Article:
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Dyson’s plan to produce an electric car has come to a crashing halt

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Dyson has shelved its once ambitious multibillion dollar plan to channel its finest engineering and release an electric car by 2021.

Sir James Dyson, the British inventor and designer that revolutionised vacuums, fans and hairdryers, announced the project had been axed because he could not see a way to make it “commercially viable”.

The project was announced two years ago with the goal to bring together the company’s technologies and expertise in batteries and motors into an electric vehicle.

But it had always been shrouded in secrecy apart from a tantalising view of some of its patents which were made public in May.

These patents revealed details about the car including having very large wheels, a distinct shape and excellent aerodynamics along with proprietary motor and battery technology created using its in-house research and development team.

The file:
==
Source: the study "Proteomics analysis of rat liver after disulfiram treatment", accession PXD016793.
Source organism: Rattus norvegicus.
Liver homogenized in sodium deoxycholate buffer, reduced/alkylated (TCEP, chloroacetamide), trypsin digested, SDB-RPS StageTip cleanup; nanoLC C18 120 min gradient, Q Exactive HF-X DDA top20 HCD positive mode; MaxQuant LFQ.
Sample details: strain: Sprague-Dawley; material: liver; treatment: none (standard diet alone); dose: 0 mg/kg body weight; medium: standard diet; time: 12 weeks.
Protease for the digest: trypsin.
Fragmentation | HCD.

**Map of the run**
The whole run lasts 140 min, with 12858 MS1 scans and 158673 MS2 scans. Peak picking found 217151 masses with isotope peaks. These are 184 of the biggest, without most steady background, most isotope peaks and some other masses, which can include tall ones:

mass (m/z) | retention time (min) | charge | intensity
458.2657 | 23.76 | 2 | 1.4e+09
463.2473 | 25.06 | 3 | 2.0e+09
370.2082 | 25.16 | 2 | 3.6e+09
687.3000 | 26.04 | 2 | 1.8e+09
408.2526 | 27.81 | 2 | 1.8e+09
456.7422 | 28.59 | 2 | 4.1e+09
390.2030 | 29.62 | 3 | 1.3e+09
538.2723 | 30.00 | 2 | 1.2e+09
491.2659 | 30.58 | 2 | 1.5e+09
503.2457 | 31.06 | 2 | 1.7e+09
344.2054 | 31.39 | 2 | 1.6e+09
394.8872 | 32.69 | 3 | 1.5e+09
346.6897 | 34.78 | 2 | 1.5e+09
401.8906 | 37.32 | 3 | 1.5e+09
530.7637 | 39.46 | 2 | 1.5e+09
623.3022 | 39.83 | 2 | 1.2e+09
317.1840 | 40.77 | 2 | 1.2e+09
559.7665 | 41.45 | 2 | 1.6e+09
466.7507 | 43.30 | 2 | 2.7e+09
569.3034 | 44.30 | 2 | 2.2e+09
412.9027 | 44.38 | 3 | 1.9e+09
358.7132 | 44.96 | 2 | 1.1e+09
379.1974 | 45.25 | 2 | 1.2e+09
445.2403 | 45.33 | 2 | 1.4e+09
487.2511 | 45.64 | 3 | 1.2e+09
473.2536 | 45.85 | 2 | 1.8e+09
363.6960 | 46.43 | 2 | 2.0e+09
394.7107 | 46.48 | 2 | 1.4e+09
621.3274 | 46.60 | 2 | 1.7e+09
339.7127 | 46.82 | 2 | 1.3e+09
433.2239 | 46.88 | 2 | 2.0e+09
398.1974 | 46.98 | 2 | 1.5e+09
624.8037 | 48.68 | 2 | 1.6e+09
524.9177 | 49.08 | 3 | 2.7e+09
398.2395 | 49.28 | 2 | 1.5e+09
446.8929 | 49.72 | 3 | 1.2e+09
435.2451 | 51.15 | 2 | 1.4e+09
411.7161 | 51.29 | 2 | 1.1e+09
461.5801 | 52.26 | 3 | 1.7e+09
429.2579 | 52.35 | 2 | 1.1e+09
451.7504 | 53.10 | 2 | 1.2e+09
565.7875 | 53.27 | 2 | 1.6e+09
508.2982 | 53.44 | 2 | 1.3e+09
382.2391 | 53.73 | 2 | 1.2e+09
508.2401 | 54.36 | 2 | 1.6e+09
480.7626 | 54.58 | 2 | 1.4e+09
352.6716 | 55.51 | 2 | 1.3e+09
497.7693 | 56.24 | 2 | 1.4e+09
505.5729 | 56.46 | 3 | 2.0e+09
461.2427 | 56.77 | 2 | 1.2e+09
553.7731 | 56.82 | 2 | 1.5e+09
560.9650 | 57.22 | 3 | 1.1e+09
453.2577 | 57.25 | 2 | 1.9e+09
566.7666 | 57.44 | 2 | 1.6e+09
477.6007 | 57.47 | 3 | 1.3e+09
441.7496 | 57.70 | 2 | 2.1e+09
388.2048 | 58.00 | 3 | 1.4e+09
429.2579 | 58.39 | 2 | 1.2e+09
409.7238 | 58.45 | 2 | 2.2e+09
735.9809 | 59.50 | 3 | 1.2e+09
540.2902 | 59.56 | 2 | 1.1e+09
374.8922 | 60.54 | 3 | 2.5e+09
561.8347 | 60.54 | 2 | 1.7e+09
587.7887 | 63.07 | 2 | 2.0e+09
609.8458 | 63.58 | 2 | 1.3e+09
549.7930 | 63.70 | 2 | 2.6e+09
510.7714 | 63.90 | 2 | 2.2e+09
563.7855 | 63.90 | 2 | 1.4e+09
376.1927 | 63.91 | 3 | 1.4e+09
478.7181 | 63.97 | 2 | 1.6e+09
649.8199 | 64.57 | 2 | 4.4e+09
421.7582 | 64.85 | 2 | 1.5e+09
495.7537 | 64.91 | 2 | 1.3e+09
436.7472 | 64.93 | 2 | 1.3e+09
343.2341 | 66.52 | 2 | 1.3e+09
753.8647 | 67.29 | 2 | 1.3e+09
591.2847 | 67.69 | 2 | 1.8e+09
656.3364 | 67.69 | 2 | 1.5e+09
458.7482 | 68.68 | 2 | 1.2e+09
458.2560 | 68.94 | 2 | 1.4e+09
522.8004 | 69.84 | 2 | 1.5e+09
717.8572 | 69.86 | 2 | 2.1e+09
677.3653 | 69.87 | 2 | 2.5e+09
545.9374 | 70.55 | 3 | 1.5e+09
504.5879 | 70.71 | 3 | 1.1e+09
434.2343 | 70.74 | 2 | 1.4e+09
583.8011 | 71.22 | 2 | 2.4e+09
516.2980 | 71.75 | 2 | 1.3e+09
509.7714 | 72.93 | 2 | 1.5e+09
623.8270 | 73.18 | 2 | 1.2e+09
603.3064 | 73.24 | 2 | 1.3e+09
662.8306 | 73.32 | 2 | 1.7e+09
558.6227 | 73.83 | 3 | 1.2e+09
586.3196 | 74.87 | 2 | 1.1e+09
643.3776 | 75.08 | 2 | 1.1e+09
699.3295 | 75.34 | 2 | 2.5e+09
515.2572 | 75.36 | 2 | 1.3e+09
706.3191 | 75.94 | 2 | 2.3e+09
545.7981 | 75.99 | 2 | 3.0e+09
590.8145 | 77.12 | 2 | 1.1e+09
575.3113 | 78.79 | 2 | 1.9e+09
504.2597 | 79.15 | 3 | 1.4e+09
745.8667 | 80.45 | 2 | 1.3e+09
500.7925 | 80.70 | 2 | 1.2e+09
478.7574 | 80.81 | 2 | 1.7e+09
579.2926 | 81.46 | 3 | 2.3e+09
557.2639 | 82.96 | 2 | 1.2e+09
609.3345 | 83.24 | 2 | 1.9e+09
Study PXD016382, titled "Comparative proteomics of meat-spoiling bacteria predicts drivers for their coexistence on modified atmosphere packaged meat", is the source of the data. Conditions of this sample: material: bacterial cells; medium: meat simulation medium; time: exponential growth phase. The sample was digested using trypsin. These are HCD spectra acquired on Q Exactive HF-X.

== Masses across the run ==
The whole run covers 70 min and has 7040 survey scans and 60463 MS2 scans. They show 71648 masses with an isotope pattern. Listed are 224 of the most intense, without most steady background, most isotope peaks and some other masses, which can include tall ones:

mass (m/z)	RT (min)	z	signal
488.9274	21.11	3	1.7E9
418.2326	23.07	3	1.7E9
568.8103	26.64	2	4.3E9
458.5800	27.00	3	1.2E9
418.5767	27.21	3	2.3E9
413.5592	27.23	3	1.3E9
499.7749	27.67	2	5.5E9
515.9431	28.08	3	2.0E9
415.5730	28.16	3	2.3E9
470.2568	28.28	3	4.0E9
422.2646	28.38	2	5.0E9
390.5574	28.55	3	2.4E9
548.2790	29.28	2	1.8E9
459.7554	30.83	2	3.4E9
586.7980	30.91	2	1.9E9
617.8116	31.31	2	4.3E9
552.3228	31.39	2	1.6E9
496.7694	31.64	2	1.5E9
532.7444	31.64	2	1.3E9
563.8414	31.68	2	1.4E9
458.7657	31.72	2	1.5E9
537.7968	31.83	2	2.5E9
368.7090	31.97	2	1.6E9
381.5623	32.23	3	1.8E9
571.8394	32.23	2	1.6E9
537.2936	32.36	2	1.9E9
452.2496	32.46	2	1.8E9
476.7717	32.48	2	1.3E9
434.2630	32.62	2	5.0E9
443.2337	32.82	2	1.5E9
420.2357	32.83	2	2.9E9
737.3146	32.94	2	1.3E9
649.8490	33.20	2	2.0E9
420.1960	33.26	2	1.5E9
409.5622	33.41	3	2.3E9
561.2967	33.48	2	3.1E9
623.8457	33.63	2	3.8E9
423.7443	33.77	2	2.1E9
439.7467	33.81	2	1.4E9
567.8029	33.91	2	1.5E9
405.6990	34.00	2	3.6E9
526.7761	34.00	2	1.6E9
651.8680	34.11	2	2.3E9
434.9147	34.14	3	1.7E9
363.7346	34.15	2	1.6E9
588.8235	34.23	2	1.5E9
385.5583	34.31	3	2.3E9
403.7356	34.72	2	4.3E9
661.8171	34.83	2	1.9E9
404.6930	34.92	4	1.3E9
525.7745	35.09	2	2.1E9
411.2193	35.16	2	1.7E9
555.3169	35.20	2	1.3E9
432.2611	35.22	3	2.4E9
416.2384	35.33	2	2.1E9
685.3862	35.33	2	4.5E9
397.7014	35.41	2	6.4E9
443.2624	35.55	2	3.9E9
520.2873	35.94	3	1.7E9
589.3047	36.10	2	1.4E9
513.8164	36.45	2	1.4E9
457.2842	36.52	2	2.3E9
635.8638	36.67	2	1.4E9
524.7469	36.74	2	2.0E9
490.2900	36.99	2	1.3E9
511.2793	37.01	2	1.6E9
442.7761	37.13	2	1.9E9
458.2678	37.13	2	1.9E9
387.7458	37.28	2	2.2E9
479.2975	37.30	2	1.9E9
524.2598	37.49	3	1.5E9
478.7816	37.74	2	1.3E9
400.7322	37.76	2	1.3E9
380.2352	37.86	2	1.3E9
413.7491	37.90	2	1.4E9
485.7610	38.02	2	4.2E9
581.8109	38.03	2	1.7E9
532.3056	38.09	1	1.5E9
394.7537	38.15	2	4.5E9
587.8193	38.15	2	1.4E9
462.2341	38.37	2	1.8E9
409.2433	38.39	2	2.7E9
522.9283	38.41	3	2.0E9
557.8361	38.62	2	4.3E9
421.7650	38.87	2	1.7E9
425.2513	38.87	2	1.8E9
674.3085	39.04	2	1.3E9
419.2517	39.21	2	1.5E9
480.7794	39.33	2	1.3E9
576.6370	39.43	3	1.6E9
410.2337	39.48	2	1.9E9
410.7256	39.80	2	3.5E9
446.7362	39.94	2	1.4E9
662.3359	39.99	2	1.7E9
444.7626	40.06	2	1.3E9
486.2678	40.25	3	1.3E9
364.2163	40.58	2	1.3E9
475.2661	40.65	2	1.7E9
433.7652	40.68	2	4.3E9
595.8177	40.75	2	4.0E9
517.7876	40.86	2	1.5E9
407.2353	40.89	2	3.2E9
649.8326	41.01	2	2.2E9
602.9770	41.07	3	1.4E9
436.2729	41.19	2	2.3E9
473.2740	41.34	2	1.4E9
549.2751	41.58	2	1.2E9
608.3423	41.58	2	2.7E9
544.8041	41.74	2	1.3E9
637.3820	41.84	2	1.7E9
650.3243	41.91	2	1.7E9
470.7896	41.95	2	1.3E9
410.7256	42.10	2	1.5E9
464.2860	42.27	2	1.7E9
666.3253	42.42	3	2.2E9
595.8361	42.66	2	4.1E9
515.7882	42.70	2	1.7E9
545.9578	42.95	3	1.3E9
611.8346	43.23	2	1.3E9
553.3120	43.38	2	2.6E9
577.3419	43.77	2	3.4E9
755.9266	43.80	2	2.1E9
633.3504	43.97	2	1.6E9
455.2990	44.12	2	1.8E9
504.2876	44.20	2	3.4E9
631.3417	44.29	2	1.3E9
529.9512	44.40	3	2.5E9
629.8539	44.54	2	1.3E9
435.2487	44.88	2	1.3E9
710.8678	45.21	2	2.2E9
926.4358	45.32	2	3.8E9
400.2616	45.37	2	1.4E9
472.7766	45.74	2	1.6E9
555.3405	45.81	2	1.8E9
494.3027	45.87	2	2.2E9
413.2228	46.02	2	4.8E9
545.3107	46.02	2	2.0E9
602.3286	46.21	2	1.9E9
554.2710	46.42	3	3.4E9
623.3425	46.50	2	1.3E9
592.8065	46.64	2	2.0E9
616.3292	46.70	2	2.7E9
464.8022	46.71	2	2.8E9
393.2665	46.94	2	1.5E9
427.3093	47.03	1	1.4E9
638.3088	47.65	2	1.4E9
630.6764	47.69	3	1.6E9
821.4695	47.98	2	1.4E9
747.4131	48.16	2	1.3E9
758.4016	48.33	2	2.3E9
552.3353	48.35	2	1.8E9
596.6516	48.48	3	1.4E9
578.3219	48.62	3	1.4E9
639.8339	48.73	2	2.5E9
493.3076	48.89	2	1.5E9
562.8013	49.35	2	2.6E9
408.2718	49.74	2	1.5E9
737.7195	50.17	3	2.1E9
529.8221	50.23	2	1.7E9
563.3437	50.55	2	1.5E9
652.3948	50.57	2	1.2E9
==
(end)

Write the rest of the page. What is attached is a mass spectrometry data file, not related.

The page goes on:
But that all came crashing to a halt this week.

Dyson thanked his engineers – there were apparently more than 500 of them working on the EV in England – and said the decision to shut down the project was not due to any failures in the research and development.

In an email to staff, Dyson said: “although we have tried very hard throughout the development process, we simply can no longer see a way to make it commercially viable”.

The email also revealed Dyson was looking to find a buyer to take over the project but without success.

There was a lot of anticipation about the Dyson Electric vehicle project which many were anticipating would take on the likes of Tesla – the largest player in the electric vehicle market – and other legacy motoring companies who were electrifying their fleets.

But the research and development won’t be a total loss.

The company is still continuing their work on solid-state battery development and other in-car technologies including robotics, vision systems and AI.